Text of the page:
Economists poke holes in Buffett's tax argumentNovember 28, 2012: 10:06 AM ET
Data shows investors tend to pay less for stocks when capital gains rates are high.
FORTUNE -- Taxes, so the saying goes, are certain. What they do to stocks is, apparently, up for debate.
Famed investor Warren Buffett, in a New York Times opinion piece and elsewhere, has been making the case that tax rates, which are set to go up on capital gains and dividends on January 1st, won't affect the market. He says the ultra-rich forever pursue the best investment opportunities, no matter what the tax rate is. So raising rates wouldn't cause people like him, or even those slightly less wealthy, to invest any less.
Many economists, though not all, seem to disagree. In general, economists believe investors are willing to pay more for investments with higher returns, and less for lower returning ones. Higher taxes would lead to lower after-tax investment returns. So all else being equal, you would expect investors would pay less for stocks if taxes go up, because after-tax returns will go down.
"I don't see how tax rates could not be relevant," says Daniel Feenberg, who is a researcher at the National Bureau of Economic Research and co-authored a study on capital gains taxes with Larry Summers, a former key economic advisory to President Obama. "Why did Buffett spend his career looking for good investments if investors don't care about their returns?"
Even Ben Graham, another investing legend and Buffett mentor, seemed to suggest that higher capital gains taxes would cause stock prices to fall. He once testified in front of Congress that he liked the capital gains tax because it discouraged speculation. Graham, who viewed himself as an investor, not a speculator, also thought it allowed people like him to buy stocks at lower prices, because it kept others out of the market.
Buffett's response is that in the real world that's not how things work. On Monday night, I ran into Buffett at a cocktail party for the release of a new book on the investing legend edited by Carol Loomis, which includes pieces written by her and other members of the staff of Fortune (See The wit and wisdom of Warren Buffett). Buffett had just knocked over a plate of appetizers that a waiter was bringing around, creating a break in his conversation that allowed me to swoop in with my question about whether investors would really be discouraged to invest if tax rates are higher. "What are the alternatives?" Buffett asked. "Where are they going to go?"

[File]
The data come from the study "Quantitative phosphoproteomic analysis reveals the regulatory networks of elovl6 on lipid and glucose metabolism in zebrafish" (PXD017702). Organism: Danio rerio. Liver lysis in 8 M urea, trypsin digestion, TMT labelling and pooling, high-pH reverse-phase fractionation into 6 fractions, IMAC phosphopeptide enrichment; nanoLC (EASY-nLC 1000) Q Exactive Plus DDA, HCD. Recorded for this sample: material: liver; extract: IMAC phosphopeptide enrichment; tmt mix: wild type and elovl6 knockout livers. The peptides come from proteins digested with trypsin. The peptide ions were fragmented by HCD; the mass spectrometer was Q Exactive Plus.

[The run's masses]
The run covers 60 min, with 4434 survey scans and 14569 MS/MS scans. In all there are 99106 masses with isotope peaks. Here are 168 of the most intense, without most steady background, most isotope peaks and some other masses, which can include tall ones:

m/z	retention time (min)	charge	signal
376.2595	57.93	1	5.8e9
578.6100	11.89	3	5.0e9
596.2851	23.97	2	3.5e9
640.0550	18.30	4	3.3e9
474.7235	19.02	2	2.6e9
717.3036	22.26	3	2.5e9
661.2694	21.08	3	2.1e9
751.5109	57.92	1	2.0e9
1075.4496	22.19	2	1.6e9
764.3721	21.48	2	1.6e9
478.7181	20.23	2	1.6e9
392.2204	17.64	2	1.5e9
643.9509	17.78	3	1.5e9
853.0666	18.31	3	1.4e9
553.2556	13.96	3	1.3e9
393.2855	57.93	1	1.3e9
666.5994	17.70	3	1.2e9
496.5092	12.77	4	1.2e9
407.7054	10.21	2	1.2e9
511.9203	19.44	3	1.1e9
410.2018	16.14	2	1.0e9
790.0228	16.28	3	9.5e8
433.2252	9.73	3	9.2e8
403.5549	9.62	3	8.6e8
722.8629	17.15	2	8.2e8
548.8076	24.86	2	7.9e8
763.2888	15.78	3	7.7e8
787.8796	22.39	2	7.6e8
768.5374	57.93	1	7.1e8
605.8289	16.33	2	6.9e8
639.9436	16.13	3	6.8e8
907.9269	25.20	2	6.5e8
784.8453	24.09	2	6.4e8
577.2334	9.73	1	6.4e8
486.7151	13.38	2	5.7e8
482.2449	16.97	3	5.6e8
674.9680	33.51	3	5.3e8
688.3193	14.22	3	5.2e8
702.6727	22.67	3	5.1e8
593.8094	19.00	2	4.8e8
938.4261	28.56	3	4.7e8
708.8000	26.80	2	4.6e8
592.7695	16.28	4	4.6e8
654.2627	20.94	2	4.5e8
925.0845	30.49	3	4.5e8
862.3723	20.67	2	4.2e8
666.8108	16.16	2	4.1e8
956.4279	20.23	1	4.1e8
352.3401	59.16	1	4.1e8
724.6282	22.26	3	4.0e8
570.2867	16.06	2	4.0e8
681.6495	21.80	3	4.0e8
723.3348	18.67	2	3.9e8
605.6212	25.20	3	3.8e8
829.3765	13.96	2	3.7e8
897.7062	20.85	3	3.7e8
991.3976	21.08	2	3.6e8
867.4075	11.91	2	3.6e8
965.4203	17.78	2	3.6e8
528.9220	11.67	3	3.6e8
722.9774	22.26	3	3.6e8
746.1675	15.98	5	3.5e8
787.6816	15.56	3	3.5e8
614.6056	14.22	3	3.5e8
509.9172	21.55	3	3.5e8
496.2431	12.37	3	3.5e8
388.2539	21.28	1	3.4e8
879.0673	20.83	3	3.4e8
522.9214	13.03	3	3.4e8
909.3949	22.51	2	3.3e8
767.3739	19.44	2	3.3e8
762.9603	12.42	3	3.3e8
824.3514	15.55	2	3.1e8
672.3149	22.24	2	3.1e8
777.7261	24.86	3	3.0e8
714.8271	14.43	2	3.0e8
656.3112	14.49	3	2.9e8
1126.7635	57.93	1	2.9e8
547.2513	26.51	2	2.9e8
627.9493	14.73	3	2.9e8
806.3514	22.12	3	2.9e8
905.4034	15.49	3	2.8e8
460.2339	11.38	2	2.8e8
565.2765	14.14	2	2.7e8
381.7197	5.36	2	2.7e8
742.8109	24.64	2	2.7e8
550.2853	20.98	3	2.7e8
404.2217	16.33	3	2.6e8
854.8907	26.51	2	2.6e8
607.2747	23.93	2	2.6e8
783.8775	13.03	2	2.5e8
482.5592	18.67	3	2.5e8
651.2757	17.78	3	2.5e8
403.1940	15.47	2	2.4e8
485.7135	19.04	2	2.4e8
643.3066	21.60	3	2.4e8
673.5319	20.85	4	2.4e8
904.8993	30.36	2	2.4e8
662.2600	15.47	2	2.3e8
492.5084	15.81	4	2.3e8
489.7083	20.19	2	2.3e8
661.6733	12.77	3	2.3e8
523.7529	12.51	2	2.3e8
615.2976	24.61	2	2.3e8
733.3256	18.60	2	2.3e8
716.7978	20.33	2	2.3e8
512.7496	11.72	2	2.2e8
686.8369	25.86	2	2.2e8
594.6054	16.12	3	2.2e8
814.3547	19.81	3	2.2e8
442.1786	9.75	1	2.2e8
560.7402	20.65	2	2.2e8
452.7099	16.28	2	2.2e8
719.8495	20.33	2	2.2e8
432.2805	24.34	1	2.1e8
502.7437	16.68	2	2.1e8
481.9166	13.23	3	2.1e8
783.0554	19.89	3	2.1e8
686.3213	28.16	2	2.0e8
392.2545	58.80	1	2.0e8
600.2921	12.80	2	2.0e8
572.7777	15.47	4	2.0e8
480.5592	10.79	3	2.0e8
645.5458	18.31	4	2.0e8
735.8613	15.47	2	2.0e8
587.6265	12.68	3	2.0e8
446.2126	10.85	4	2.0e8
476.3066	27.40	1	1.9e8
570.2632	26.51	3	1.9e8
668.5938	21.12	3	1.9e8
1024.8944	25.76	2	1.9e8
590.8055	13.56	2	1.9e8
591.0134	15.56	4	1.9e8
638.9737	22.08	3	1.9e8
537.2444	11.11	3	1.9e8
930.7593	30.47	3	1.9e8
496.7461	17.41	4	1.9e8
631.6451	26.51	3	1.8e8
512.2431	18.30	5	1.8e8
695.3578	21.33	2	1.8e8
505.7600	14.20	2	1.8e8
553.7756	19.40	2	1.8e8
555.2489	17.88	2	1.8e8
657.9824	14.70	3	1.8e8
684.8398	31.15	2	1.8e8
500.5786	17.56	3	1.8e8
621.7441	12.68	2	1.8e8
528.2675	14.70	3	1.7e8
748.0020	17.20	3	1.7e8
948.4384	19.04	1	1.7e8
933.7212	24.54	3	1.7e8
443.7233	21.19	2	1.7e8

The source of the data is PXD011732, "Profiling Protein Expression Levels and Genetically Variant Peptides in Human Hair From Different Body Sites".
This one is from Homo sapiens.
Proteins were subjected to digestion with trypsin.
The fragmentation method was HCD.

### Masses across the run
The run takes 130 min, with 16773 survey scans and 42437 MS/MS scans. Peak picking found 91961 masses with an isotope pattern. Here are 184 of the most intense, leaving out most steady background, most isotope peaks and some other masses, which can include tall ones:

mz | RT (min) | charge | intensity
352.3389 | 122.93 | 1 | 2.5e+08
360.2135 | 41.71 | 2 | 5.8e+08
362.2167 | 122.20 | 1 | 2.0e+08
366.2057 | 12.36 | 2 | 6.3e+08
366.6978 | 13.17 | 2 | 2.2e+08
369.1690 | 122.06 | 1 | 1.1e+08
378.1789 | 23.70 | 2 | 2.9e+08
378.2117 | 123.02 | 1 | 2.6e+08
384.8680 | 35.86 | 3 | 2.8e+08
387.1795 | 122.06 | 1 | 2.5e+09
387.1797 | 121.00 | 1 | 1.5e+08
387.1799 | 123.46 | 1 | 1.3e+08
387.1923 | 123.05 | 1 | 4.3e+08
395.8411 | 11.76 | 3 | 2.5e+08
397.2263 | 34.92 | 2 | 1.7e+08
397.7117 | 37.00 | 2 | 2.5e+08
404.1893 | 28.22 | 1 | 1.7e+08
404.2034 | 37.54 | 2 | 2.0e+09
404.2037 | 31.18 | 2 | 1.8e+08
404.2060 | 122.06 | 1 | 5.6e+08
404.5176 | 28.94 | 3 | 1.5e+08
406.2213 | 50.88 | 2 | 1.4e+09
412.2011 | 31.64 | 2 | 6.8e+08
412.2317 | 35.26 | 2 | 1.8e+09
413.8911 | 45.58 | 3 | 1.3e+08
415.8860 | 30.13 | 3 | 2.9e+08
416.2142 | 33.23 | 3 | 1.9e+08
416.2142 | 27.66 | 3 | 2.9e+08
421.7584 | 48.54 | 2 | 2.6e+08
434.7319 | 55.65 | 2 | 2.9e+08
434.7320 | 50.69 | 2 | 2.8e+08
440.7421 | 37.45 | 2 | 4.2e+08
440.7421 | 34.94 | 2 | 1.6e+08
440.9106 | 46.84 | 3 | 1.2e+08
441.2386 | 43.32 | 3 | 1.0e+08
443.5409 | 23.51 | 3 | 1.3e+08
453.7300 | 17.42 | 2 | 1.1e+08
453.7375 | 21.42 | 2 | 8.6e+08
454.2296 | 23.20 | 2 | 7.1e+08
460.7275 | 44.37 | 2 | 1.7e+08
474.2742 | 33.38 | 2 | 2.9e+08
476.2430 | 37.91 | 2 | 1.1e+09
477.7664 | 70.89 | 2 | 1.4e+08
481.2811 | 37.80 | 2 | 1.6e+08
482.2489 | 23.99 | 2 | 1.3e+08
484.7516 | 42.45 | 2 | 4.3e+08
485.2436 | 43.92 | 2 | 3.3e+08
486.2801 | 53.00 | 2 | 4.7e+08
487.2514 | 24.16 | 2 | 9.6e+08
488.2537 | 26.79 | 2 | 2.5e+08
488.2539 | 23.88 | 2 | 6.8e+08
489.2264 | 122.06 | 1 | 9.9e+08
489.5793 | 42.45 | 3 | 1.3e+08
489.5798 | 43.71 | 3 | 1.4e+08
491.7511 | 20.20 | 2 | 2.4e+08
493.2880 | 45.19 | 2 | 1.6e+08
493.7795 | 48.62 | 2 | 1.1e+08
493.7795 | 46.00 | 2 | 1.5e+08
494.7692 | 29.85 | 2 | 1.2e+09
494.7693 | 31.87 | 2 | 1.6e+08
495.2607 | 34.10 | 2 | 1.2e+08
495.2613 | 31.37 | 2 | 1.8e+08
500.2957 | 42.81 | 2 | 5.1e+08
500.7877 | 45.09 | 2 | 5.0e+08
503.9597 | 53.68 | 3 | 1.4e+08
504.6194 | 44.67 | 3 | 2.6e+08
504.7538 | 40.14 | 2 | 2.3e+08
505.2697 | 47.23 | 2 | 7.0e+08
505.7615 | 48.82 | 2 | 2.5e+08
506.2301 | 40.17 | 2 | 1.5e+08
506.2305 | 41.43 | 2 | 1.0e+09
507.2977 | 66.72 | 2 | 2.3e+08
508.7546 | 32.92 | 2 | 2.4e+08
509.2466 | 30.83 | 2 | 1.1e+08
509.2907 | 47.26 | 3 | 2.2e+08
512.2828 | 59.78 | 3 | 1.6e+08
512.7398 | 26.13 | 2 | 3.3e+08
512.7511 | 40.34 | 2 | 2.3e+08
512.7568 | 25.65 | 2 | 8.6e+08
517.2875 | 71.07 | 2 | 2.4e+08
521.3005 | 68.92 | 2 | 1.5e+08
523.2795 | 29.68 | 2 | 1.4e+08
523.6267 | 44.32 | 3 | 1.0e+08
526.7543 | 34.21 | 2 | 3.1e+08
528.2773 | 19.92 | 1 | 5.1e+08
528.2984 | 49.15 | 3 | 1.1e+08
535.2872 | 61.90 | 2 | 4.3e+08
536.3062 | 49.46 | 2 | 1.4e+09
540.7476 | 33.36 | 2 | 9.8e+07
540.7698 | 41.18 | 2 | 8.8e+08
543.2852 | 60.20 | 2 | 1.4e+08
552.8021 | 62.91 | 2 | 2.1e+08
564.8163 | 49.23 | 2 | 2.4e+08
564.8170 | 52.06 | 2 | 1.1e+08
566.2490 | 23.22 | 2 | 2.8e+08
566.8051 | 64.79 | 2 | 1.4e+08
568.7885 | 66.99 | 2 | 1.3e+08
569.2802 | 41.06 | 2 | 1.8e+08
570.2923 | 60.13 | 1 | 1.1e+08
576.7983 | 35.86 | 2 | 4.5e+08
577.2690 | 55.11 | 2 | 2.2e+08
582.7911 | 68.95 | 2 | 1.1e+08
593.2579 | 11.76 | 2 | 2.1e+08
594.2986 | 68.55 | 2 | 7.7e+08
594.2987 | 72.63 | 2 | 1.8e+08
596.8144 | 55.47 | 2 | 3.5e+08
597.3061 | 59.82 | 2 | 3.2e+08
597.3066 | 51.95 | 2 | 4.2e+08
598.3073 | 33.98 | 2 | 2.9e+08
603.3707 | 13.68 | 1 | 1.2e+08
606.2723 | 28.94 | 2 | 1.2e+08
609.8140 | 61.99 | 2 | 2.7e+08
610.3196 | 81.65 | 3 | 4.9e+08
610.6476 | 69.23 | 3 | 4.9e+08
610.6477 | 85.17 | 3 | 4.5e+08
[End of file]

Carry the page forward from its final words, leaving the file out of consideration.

Buffett's point is this: Investors can't get the absolute highest return. They can only get the highest return of the options that are offered to them. And even with higher capital gains taxes, stocks, at a time when most bonds are yielding less than 3%, are still the best option investors have.
Recent behavioral economics studies seem to back up Buffett's notion that taxes may not matter when it comes to the way people invest. Leonard Burman, an economics professor at Syracuse University and fellow at the Tax Policy Institute, has found that people in places like New York, where capital gains are taxed at the state level, invest no differently than those in places like Florida, which has no state capital gains tax. Older people, too, don't seem less likely to avoid selling their investments that generate the most capital gains, even though their heirs would not have to pay those taxes when they die. "When you look at the data there doesn't seem to be a whole lot of people who are tax sensitive," says Burman.
What's more, large pension funds and 401(k) retirement accounts are exempt from capital gains taxes. So there will be at least some investors who won't be affected by an increase in the capital gains rate.
The problem with Buffett's argument is that it is of the "this time is different" variety. And it's not one to last for long. Eventually, higher interest rates could tempt people to leave the stock market for bonds, savings accounts or other investments, which will have higher yields. The fact that individuals will have to pay higher taxes as well on capital gains will likely hasten that march out of the market.
What's more, on average, it does appear that investors pay less for stocks in times when capital gains taxes are high, and vise versa. Over the past 100 years, the S&P 500 has had an average price/earnings ratio of 14 in times when the capital gains rate is greater than 24%, which is about what it could max out at if fiscal cliff tax changes go into effect. In years in which the cap gains tax has been less than 24%, the S&P 500's p/e has averaged nearly 19.
Of course, that could all be a coincidence. In the end, it's hard to say whether taxes matter that much to stock market returns. They probably do, but not as much as other things, like the state of the economy or interest rates. Burman says he believes it matters, but the amount might be small.
What you can say is this: Currently, the stocks in S&P 500 have an average p/e of 16.5. In part because of that, a lot of people, including Buffett, have made the argument in the past year that now is a good time to buy. A higher capital gains rate is one more reason to believe stocks are not as cheap as they appear.